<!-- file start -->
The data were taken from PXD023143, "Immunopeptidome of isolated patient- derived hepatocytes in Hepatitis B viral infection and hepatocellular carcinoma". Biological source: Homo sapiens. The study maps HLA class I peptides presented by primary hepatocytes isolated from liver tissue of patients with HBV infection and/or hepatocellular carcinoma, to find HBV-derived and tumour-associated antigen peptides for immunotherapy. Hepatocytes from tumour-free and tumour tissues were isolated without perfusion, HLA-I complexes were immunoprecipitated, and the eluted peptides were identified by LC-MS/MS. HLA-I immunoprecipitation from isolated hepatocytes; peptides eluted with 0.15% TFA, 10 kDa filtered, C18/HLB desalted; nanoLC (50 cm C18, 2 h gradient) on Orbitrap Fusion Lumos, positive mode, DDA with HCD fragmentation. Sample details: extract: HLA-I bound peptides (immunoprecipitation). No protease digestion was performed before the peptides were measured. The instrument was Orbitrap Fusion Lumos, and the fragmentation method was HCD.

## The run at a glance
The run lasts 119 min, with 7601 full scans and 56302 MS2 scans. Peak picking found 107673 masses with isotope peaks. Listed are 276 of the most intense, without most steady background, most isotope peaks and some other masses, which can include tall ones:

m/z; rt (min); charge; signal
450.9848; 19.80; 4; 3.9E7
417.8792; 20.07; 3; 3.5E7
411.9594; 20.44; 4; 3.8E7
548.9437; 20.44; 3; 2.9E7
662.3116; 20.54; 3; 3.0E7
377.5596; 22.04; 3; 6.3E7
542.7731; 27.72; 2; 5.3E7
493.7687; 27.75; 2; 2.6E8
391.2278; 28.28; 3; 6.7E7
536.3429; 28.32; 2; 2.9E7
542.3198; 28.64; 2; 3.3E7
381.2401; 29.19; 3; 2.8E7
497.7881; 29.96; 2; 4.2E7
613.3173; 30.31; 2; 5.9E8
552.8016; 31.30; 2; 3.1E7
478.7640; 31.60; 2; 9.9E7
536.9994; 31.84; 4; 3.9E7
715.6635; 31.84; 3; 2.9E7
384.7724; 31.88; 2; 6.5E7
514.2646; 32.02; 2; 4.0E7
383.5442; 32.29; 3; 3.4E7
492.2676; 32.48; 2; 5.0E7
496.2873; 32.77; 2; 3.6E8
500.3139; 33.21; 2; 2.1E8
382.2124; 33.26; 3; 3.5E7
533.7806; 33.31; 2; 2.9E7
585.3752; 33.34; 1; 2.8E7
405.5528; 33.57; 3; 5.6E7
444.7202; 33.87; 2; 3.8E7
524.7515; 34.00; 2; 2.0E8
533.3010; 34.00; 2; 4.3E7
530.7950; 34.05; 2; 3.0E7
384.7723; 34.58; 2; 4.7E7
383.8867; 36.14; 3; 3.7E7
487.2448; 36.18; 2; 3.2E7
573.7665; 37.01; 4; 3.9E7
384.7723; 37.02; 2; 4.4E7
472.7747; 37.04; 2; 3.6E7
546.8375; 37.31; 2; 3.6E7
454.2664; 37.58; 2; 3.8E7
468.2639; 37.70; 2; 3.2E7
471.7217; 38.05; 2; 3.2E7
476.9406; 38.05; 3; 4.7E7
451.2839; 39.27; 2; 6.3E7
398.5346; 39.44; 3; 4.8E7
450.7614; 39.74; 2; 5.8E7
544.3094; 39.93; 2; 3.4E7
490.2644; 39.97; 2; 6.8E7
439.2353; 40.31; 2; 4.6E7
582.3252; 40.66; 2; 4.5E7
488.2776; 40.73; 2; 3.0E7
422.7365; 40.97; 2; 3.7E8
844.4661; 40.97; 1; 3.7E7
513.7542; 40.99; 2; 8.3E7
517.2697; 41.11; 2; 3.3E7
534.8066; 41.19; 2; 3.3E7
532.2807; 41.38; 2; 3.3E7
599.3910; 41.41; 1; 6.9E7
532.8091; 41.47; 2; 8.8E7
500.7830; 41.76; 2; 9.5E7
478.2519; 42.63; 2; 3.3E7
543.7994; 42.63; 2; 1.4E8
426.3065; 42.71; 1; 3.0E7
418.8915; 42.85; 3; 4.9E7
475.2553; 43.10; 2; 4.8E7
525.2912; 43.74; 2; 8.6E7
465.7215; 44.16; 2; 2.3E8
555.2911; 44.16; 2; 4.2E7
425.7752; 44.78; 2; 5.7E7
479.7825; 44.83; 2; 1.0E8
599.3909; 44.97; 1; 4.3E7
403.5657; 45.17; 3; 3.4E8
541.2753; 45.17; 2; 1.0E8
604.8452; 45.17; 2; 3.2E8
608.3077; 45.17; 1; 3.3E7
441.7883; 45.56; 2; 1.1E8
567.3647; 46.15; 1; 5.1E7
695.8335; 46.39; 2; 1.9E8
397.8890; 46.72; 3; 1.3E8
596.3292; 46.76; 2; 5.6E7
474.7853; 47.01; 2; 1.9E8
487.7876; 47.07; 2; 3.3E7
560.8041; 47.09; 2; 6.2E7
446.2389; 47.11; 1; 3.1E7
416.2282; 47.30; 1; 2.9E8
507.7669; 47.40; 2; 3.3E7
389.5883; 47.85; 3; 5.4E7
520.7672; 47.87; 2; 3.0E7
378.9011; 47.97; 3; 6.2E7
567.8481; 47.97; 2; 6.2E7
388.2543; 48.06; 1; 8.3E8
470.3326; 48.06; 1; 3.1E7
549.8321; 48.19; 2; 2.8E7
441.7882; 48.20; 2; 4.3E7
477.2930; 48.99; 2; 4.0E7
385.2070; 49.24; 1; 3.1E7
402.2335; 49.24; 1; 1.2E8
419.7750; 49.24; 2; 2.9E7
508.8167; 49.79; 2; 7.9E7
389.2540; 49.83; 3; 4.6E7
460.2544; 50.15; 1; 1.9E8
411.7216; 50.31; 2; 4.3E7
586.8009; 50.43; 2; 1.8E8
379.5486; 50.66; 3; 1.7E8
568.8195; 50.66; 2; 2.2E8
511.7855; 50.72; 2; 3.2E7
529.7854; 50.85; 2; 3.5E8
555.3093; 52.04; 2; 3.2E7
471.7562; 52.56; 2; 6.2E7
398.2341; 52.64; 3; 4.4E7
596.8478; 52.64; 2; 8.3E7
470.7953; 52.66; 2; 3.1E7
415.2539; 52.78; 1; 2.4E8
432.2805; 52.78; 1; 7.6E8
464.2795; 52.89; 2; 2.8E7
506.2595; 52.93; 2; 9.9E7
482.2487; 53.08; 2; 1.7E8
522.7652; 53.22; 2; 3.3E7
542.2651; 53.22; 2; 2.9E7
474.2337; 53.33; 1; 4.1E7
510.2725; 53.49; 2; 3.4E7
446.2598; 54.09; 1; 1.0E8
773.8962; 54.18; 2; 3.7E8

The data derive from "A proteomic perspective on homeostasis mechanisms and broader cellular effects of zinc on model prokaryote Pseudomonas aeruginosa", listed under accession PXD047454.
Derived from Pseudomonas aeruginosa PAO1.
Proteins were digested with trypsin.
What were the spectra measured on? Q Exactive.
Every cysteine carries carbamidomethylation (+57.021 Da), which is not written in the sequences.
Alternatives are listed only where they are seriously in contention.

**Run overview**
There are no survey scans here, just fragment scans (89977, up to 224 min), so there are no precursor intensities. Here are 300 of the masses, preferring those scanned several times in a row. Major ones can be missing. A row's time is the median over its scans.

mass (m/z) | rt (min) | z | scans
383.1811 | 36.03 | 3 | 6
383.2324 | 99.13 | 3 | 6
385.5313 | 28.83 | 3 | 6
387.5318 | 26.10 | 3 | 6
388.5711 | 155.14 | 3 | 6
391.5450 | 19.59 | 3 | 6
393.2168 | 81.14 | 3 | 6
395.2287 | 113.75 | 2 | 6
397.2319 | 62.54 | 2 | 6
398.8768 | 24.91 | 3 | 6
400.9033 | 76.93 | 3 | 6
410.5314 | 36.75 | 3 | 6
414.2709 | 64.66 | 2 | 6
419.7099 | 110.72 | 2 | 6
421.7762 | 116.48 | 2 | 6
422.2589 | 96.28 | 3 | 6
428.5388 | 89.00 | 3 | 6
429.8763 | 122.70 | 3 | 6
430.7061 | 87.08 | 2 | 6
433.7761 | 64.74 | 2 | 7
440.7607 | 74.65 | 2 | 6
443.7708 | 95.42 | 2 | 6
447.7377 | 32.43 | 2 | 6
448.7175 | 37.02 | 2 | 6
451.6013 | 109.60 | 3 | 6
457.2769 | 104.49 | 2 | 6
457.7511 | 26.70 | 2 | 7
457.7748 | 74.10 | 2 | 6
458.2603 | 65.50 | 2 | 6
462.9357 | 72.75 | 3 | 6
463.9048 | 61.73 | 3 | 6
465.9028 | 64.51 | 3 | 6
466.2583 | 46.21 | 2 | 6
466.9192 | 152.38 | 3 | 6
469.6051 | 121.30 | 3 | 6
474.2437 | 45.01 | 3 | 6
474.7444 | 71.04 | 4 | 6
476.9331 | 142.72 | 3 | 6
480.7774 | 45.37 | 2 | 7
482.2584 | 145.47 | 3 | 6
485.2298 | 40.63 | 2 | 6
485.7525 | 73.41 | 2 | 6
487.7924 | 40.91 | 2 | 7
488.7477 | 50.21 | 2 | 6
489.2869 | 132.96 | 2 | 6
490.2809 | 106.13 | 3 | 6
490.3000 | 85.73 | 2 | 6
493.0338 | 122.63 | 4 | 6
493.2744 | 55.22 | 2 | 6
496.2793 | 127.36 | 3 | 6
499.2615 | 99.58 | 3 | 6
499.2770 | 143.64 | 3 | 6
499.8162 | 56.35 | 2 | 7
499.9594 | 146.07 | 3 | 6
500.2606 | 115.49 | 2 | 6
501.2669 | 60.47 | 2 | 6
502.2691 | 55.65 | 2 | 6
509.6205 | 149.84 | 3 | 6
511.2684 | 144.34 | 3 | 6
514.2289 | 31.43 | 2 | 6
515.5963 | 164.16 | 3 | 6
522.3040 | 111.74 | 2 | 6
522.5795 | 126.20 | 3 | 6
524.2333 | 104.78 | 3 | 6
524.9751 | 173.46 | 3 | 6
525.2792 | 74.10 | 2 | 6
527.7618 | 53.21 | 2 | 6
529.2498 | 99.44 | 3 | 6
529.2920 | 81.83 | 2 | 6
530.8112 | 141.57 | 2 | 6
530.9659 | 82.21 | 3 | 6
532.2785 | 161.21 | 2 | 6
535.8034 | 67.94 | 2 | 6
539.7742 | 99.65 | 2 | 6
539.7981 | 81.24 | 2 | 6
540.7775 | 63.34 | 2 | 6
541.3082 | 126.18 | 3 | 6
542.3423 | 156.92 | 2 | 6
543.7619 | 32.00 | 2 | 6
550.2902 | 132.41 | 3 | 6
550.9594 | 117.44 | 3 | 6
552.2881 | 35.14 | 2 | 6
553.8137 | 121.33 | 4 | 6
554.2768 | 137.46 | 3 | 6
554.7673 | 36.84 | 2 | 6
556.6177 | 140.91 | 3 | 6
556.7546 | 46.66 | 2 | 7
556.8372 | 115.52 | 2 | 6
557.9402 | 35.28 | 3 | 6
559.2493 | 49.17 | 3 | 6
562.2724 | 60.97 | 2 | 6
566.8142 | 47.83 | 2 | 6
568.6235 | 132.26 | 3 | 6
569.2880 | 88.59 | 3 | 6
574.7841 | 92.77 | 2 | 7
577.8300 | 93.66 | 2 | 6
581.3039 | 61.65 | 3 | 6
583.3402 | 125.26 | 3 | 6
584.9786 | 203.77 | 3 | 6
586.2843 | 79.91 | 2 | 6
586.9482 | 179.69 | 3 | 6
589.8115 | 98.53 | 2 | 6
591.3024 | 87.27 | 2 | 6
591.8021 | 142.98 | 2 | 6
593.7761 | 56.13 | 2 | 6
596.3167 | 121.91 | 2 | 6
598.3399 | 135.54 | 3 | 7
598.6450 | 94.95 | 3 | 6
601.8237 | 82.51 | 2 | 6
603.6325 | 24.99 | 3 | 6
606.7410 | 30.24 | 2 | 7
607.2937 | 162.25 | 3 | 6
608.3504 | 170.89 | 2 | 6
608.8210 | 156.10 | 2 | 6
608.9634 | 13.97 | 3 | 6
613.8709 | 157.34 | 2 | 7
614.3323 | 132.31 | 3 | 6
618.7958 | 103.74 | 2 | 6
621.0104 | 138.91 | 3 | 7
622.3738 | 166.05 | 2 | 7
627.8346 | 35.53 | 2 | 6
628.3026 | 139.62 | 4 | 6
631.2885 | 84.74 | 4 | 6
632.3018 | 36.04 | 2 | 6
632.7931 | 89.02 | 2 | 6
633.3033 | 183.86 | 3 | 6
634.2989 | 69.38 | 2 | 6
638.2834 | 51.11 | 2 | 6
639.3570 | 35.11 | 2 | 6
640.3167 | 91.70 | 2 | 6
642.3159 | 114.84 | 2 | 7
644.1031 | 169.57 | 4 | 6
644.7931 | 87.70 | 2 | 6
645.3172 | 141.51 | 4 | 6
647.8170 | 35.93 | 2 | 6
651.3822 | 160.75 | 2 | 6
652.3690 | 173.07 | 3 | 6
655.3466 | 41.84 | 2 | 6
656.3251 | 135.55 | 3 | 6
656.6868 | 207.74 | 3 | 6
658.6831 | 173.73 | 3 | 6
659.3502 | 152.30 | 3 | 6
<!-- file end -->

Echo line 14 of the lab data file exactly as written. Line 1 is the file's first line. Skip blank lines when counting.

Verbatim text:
536.3429; 28.32; 2; 2.9E7